- Juanma Bajo Ulloa continues to prove that he is clearly not an accommodating filmmaker with this daring, macabre tale completely devoid of dialogue, which you will either love to bits or detest
Hurrah for courageous filmmakers! Hooray for directors who refuse to bow to the system! A round of applause for the ones who take a risk with every new work! Without a doubt, Juanma Bajo Ulloa has belonged to this group of valiant tightrope walkers ever since he had the guts to shoot Butterfly Wings at the tender age of 23, a movie that the San Sebastián Film Festival crowned with its Golden Shell in 1991. But times have changed, as have sensibilities and, especially, the paths trodden by a film industry that is overly obsessed with box-office takings. That’s why Baby [+see also:
film profile], his sixth fiction film, which is competing in the Official Section of the 53rd Sitges Film Festival this week (in addition to having taken part in its Fantastic 7 initiative at the project stage – see the news), will perhaps not receive the high praise garnered by that unparalleled feature debut.
The fact is that Baby takes some extremely high risks, right from the first minute. It is silent (much like Blancanieves [+see also:
interview: Pablo Berger
film profile] by another Basque helmer, Pablo Berger, although that title was in another league entirely, paying homage to classic cinema, including with its posters), contains no dialogue, and hinges on an uncomfortable and unsettling plot: a female drug addict gives birth to a baby, and in order to be able to afford more heroin, all she can think of is to sell her child. Shortly afterwards, she regrets her mistake and does everything in her power to get the little girl back.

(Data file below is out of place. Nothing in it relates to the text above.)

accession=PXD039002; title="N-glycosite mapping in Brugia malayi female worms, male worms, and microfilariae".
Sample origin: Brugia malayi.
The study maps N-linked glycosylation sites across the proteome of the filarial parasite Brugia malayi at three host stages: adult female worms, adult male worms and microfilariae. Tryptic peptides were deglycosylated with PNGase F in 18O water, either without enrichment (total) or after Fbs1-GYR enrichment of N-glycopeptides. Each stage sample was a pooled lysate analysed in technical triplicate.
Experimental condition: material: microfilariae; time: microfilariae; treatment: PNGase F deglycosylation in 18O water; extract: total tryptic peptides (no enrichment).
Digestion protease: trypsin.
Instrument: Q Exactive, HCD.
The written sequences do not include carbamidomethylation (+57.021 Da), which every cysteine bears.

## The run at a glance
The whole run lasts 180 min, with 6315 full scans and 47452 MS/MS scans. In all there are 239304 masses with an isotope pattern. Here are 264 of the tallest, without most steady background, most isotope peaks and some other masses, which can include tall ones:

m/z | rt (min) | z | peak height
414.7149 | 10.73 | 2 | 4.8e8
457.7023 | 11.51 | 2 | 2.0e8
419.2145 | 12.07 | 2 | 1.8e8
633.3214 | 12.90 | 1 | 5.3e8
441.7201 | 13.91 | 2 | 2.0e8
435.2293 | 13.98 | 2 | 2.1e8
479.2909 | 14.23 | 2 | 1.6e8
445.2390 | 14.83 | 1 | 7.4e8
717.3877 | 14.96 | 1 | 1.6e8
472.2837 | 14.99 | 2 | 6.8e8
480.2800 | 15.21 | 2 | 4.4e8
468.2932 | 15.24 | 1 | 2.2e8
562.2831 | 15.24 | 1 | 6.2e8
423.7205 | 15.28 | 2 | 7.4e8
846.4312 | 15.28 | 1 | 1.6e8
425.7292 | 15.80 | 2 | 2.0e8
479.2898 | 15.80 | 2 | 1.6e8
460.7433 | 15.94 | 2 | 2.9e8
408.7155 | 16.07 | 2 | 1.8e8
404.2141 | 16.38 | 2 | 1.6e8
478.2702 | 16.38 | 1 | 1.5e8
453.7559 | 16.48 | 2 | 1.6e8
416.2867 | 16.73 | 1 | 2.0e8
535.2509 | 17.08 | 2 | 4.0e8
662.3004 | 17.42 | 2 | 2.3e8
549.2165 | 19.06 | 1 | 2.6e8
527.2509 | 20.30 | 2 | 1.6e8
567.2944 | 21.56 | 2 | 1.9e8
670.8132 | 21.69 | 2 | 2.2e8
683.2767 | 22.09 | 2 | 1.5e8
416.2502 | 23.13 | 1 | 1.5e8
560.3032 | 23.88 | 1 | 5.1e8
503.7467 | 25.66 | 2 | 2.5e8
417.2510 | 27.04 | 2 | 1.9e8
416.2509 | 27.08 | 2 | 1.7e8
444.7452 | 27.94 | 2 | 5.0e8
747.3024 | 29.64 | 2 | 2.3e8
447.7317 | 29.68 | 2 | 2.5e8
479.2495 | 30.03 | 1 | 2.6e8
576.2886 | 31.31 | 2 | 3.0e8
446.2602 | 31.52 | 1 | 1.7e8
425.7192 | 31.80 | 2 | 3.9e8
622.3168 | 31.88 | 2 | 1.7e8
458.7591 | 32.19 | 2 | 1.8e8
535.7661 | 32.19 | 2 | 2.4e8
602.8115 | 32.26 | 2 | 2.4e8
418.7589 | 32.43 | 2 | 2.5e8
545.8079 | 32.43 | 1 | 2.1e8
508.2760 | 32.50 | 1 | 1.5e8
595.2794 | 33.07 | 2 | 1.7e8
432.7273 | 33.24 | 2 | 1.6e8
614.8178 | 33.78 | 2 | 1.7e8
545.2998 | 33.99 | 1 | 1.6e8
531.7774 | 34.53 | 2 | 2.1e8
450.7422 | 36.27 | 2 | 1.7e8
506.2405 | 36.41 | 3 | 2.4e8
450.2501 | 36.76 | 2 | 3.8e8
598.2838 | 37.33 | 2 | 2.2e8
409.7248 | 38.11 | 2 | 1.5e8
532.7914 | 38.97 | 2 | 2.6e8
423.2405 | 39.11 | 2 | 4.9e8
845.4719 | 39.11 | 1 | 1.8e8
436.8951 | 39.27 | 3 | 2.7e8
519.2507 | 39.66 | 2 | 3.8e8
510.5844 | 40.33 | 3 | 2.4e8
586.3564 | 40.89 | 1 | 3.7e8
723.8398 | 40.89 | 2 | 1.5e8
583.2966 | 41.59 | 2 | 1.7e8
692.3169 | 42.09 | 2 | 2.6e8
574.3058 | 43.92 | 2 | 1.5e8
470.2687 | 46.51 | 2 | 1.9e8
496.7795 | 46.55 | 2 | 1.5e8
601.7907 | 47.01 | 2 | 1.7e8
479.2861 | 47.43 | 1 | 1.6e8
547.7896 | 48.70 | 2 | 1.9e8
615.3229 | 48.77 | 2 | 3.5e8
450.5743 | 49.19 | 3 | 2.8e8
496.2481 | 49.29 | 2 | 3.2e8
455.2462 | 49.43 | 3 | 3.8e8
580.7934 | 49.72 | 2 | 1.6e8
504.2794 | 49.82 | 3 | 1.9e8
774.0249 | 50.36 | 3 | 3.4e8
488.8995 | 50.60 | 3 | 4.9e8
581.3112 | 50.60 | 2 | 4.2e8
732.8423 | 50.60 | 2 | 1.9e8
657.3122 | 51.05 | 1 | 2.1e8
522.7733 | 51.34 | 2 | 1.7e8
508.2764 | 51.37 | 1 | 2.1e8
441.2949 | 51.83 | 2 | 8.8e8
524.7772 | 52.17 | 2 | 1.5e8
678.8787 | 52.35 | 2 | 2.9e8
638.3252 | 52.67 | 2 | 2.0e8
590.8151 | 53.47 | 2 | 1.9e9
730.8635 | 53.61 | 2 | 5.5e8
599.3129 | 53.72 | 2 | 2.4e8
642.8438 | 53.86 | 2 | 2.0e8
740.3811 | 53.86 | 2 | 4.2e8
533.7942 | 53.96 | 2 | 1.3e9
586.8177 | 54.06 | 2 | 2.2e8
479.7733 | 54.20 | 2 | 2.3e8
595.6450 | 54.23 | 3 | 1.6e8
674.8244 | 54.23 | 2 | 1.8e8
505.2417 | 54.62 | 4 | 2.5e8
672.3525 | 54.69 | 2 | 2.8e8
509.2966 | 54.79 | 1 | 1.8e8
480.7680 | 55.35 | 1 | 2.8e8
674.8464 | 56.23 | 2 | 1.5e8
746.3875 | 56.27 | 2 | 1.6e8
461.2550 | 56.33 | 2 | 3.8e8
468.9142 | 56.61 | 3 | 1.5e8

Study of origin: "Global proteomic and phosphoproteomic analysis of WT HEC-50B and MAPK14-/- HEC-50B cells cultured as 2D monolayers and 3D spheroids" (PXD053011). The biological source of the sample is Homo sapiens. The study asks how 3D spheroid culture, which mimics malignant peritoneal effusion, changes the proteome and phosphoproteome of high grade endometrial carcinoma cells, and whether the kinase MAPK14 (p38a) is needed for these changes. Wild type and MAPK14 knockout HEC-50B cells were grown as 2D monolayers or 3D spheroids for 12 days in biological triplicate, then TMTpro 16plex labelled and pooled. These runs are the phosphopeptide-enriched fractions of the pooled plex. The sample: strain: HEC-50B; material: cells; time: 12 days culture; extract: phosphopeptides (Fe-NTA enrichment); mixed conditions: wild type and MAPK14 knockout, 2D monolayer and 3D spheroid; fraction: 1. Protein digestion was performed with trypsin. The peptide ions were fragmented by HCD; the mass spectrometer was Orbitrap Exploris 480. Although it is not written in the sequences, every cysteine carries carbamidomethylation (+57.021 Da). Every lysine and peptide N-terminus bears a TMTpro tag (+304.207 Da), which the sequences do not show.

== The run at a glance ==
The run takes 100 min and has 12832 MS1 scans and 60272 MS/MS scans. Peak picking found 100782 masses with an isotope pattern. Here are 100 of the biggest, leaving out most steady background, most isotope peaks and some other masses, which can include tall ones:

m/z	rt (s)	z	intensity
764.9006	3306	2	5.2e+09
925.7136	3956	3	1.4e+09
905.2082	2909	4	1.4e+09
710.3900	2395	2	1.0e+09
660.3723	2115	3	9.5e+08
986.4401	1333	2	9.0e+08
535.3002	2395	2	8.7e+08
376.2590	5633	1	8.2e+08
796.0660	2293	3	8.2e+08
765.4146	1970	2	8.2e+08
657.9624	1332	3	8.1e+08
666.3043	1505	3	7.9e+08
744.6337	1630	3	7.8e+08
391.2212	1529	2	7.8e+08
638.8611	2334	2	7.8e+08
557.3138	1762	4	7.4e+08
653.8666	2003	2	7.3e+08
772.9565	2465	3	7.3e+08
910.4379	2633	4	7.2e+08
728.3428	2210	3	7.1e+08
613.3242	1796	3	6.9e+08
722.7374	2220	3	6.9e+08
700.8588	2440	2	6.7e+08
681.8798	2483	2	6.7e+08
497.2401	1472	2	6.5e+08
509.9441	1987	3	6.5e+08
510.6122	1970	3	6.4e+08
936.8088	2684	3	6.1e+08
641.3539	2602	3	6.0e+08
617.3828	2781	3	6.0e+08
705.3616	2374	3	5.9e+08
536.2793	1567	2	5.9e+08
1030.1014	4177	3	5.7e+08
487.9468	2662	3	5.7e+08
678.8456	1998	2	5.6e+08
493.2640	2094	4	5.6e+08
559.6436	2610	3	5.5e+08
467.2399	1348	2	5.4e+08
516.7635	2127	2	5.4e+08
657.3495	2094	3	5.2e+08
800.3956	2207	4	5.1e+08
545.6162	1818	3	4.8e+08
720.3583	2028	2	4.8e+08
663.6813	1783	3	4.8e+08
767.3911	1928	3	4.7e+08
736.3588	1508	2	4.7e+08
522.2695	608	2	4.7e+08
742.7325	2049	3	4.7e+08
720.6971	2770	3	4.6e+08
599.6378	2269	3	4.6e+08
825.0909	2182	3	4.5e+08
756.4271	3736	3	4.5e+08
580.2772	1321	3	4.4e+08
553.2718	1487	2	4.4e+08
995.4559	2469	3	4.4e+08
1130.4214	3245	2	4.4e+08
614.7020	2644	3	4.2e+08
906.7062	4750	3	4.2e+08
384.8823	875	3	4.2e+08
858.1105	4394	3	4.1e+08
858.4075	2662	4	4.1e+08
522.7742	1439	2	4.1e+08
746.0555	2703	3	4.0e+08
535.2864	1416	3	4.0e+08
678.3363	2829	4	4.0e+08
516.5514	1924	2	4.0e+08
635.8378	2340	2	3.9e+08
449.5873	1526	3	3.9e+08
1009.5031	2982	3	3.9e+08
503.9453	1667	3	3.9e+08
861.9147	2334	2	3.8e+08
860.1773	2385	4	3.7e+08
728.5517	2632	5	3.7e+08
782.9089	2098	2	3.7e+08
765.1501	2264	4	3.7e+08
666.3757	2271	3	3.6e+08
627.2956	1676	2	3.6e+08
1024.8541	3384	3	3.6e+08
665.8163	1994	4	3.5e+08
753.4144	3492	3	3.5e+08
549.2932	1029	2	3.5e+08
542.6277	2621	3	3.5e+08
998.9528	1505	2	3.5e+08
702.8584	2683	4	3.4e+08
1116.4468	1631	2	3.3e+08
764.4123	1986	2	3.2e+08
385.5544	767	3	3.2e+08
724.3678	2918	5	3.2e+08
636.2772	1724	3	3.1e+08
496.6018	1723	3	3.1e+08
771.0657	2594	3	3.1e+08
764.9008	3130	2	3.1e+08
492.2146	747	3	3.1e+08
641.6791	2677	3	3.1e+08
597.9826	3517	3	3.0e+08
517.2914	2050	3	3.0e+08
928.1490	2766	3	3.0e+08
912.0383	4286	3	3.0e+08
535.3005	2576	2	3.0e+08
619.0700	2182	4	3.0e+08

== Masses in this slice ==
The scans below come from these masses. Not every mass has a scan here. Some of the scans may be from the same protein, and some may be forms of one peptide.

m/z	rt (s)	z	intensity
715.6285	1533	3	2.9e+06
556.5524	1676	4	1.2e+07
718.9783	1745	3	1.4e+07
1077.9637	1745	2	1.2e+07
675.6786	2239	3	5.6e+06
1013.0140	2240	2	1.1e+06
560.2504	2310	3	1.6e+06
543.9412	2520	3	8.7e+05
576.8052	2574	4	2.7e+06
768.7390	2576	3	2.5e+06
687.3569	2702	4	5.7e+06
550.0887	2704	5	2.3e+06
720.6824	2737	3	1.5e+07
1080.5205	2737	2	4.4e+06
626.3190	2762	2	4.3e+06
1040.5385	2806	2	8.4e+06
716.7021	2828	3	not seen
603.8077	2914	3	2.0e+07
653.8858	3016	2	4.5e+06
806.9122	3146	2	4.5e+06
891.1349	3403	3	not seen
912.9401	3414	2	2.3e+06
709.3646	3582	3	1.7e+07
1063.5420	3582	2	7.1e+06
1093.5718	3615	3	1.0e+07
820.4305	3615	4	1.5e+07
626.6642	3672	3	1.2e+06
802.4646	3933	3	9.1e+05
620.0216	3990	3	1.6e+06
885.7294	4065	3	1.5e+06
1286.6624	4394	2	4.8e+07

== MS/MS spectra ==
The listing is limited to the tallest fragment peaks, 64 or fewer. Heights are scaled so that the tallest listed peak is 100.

From there on in, Bajo Ulloa weaves a dark and dismal tale in which evil witches inhabit a ramshackle house in the middle of the woods, where the poor protagonist eventually ends up. There are no male characters in the film at all, but one thing is very present: nature, the mistress of us all, which constantly evolves, creates and destroys in all its infinite beauty. Because first and foremost, Baby is a beautifully executed film (thanks to some great work by Josep Maria Civit behind the camera), with sensitive, poetic shots and a meticulous mise-en-scène, underpinned by a strong soundtrack (spectacularly composed by Koldo Uriarte and Bingen Mendizábal) and a few select songs.
It’s pure cinema, in the sense that it relies on the moving image and does not entrust its narrative to the spoken word, perhaps demanding too much of a viewer who may be more accustomed to the deafening environment of a multiplex movie theatre. That’s why it will either fascinate or repel, delight or repulse, as has always been the case with the films of this Vitoria resident, who makes good use of the streets in his home town and other spellbinding locations in Álava, Biscay and Burgos, while taking on prickly subjects such as dependency, human trafficking, the difficulties of motherhood and the chance to reinvent oneself.
Before reaching the end of this review, I would like to highlight the work of its actresses, who devote themselves wholeheartedly to the use of body language, the tradition of Grand Guignol and physicality, especially the malevolent trio who make life impossible for Rosie Day’s character: an unrecognisable (with her albino wig) Natalia Tena, a twisted and wicked Harriet Sansom Harris, and a delightfully ambiguous Mafalda Carbonell (Pablo’s daughter), who previously showed off her scintillating talents in Vivir dos veces [+see also:
(Translated from Spanish)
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